Anywhere the ambient temperatures are hot—think the tropics or just about anyplace south of the Mason-Dixon line in the summer or close quarters in a kitchen—a piece of refrigeration equipment like a frozen-beverage machine will have to work harder to do its job. Manufacturers use a few different tricks to help their machines take the heat.

A couple of them make models with oversized condensers so they can more quickly lower temperature and decrease recovery time. One markets its model specifically to operators in hot climates.

In general, machines are air-cooled. But in many applications, air-cooled units wouldn’t get adequate circulation and would end up working too hard, possibly burning out the compressor. Air-cooled units typically need 6 inches of clearance on all sides for maximum efficiency.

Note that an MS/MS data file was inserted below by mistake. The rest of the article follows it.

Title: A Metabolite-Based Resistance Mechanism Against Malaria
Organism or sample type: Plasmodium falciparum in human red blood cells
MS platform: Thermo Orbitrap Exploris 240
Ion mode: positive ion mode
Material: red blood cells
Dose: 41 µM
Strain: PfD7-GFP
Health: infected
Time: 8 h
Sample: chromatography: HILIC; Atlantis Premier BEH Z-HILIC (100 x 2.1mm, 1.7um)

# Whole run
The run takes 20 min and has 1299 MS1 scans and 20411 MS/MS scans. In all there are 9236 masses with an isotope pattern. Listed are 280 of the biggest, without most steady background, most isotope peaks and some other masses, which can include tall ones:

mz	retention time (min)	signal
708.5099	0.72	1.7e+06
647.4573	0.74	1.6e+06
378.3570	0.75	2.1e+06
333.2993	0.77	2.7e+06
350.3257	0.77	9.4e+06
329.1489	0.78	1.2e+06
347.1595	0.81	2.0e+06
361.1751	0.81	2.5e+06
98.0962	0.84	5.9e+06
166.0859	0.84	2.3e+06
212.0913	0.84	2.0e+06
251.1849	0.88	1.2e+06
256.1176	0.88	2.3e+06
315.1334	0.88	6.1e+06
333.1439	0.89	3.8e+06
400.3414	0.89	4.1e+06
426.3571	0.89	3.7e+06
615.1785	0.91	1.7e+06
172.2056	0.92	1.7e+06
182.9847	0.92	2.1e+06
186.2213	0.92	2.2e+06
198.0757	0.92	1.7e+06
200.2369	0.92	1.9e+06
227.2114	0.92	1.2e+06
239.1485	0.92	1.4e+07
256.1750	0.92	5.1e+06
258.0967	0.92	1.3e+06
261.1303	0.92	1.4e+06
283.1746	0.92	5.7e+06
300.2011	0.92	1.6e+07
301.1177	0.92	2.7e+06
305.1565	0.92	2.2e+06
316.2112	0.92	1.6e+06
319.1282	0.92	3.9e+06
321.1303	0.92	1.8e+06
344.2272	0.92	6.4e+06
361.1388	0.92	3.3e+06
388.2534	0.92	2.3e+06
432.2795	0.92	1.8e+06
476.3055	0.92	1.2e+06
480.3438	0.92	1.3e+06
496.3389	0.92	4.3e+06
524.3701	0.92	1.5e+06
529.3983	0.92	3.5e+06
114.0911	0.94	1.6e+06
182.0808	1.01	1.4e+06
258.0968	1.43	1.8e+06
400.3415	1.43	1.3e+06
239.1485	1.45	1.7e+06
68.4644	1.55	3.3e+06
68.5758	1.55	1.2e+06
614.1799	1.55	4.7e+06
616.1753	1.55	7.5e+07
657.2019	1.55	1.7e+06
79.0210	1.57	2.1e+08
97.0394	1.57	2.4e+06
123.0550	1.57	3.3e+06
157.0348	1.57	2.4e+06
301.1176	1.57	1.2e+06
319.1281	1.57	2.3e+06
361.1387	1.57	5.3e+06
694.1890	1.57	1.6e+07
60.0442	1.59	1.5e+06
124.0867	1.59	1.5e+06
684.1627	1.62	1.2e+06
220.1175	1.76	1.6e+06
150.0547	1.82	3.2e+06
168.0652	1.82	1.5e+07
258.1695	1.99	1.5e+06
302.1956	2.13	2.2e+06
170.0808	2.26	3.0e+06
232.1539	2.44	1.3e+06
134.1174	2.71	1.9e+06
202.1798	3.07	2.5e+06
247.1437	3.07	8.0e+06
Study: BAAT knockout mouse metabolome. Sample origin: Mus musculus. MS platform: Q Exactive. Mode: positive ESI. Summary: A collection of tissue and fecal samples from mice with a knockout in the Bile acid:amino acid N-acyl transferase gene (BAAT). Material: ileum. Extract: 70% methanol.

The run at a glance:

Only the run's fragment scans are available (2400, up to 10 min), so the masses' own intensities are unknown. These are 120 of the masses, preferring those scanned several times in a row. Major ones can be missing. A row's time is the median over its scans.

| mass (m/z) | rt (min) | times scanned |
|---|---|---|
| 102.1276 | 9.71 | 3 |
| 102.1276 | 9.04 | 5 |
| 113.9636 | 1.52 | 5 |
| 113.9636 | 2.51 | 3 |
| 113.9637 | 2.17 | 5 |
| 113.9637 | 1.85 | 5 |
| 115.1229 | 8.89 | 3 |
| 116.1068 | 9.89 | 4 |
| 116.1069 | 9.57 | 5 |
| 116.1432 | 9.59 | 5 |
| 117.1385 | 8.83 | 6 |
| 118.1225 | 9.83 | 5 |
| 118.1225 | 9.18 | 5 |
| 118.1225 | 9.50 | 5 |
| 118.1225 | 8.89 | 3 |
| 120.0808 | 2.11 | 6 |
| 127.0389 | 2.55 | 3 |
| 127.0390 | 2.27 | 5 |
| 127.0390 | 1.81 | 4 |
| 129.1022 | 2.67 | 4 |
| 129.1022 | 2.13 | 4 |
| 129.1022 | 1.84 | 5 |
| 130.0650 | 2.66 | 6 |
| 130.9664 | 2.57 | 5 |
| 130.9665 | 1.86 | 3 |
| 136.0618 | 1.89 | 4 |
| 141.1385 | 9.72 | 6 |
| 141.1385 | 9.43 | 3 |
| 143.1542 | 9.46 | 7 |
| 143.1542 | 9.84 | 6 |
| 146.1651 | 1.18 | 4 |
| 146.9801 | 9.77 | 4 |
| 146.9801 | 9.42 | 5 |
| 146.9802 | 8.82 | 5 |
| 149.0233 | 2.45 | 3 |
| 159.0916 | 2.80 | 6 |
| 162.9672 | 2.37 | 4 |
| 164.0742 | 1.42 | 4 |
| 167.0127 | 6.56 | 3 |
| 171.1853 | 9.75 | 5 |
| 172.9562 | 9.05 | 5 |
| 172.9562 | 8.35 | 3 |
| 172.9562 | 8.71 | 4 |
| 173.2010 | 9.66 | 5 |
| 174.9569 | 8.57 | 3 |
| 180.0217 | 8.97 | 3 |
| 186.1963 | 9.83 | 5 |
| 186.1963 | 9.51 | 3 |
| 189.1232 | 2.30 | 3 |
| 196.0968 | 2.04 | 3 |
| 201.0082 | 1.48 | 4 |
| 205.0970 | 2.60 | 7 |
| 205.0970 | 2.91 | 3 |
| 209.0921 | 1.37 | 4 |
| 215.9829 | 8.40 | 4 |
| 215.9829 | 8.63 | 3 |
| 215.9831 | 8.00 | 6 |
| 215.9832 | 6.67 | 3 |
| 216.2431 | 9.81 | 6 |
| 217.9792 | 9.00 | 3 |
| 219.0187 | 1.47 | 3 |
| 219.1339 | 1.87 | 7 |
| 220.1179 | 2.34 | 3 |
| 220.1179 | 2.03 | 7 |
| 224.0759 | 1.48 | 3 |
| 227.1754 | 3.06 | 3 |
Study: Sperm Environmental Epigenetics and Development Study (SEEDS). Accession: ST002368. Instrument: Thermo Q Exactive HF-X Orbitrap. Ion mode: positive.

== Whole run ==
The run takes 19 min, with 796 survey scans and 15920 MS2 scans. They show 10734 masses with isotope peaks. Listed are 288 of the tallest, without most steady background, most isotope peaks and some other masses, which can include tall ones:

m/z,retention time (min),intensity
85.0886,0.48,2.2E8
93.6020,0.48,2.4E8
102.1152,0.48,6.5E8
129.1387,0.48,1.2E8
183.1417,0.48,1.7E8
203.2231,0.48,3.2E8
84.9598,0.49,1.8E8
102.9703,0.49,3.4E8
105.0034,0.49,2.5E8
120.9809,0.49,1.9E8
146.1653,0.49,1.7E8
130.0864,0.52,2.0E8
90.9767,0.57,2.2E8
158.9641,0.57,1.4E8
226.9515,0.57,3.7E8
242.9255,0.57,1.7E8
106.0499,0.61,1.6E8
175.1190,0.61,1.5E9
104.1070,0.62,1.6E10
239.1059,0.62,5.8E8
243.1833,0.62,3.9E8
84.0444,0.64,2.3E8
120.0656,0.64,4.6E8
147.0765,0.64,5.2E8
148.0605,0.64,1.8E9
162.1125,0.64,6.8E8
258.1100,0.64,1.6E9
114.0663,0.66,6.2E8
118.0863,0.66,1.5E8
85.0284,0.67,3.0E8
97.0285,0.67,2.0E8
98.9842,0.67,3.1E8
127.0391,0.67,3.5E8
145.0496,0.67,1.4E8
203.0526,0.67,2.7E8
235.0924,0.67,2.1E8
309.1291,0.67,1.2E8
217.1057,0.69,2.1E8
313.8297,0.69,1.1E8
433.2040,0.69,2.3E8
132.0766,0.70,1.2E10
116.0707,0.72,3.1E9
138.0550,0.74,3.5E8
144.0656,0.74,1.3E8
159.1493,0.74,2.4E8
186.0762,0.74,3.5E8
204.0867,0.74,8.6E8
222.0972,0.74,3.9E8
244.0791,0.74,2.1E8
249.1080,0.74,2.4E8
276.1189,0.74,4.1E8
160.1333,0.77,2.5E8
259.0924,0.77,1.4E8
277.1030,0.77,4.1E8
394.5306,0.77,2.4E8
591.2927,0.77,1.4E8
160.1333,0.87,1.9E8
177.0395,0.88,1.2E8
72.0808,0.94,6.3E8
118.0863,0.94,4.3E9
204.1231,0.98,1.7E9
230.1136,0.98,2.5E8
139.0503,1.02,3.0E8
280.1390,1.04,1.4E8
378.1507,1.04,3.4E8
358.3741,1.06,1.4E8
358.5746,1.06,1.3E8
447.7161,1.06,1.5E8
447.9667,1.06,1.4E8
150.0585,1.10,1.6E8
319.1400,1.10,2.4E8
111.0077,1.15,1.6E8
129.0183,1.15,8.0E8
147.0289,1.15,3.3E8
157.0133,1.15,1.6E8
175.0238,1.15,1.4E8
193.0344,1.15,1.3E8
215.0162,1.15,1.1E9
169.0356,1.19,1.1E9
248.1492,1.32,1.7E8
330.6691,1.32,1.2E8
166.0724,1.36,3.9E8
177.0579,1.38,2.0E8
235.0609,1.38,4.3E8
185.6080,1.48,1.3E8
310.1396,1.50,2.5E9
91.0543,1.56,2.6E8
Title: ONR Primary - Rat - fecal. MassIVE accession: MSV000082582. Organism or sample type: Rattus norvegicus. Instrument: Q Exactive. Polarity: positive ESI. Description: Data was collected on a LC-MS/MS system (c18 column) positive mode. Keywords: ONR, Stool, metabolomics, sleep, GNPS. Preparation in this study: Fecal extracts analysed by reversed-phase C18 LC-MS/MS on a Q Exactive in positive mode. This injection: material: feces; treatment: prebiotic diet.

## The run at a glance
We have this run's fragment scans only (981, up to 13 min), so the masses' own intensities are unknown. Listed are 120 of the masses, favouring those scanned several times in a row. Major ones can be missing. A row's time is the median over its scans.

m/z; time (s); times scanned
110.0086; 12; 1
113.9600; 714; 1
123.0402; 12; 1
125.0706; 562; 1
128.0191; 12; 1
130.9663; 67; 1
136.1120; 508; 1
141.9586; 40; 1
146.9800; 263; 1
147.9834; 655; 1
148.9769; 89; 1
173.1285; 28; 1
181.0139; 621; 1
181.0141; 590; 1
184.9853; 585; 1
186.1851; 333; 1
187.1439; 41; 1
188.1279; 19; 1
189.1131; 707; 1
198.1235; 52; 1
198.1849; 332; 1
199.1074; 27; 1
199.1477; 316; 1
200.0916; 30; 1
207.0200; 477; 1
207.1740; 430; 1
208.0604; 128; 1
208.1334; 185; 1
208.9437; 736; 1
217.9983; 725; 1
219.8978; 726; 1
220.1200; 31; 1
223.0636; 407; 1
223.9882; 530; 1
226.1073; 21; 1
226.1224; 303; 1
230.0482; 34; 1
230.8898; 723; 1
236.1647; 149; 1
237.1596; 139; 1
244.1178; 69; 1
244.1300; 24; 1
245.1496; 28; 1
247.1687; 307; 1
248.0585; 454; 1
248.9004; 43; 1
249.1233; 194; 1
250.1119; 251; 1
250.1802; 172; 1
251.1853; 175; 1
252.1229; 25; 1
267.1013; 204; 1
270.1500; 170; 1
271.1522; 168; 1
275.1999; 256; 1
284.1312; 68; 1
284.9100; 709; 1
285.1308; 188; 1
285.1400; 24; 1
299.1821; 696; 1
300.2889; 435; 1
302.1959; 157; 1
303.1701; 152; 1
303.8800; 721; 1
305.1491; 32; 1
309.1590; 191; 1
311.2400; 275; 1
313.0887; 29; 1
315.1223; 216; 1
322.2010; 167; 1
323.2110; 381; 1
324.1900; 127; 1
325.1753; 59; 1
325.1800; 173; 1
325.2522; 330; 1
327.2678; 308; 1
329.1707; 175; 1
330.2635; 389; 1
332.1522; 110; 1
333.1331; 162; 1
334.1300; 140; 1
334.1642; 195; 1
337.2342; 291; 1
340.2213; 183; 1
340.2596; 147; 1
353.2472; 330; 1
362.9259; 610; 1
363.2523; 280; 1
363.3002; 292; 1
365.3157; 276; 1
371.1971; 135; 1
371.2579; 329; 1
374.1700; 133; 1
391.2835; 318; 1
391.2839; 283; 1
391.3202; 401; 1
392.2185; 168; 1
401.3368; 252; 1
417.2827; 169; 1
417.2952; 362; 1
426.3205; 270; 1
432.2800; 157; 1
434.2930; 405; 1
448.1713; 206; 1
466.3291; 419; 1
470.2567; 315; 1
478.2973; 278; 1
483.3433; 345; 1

If you plan to set several machines side by side on a countertop or recess-mounted in a wall, two other options will suit you better. Water-cooled machines work well in tight spaces where air can’t circulate, but that means you have to pipe in cold water. Closed-loop systems, usually tied in to the HVAC, are more economical because water used for cooling doesn’t go down the drain. The other option is to place the condenser in a remote location—on the rooftop, usually, but a storeroom with good circulation works if the roof isn’t accessible.

Other features that can make machines more efficient include standby or night mode as well as energy-saving components. Night mode lets you program a time or manually flip a switch when the machine won’t be in use. The machine allows the product to thaw but keeps it refrigerated at about 38˚F, so when the unit switches back to normal operation the product refreezes more quickly.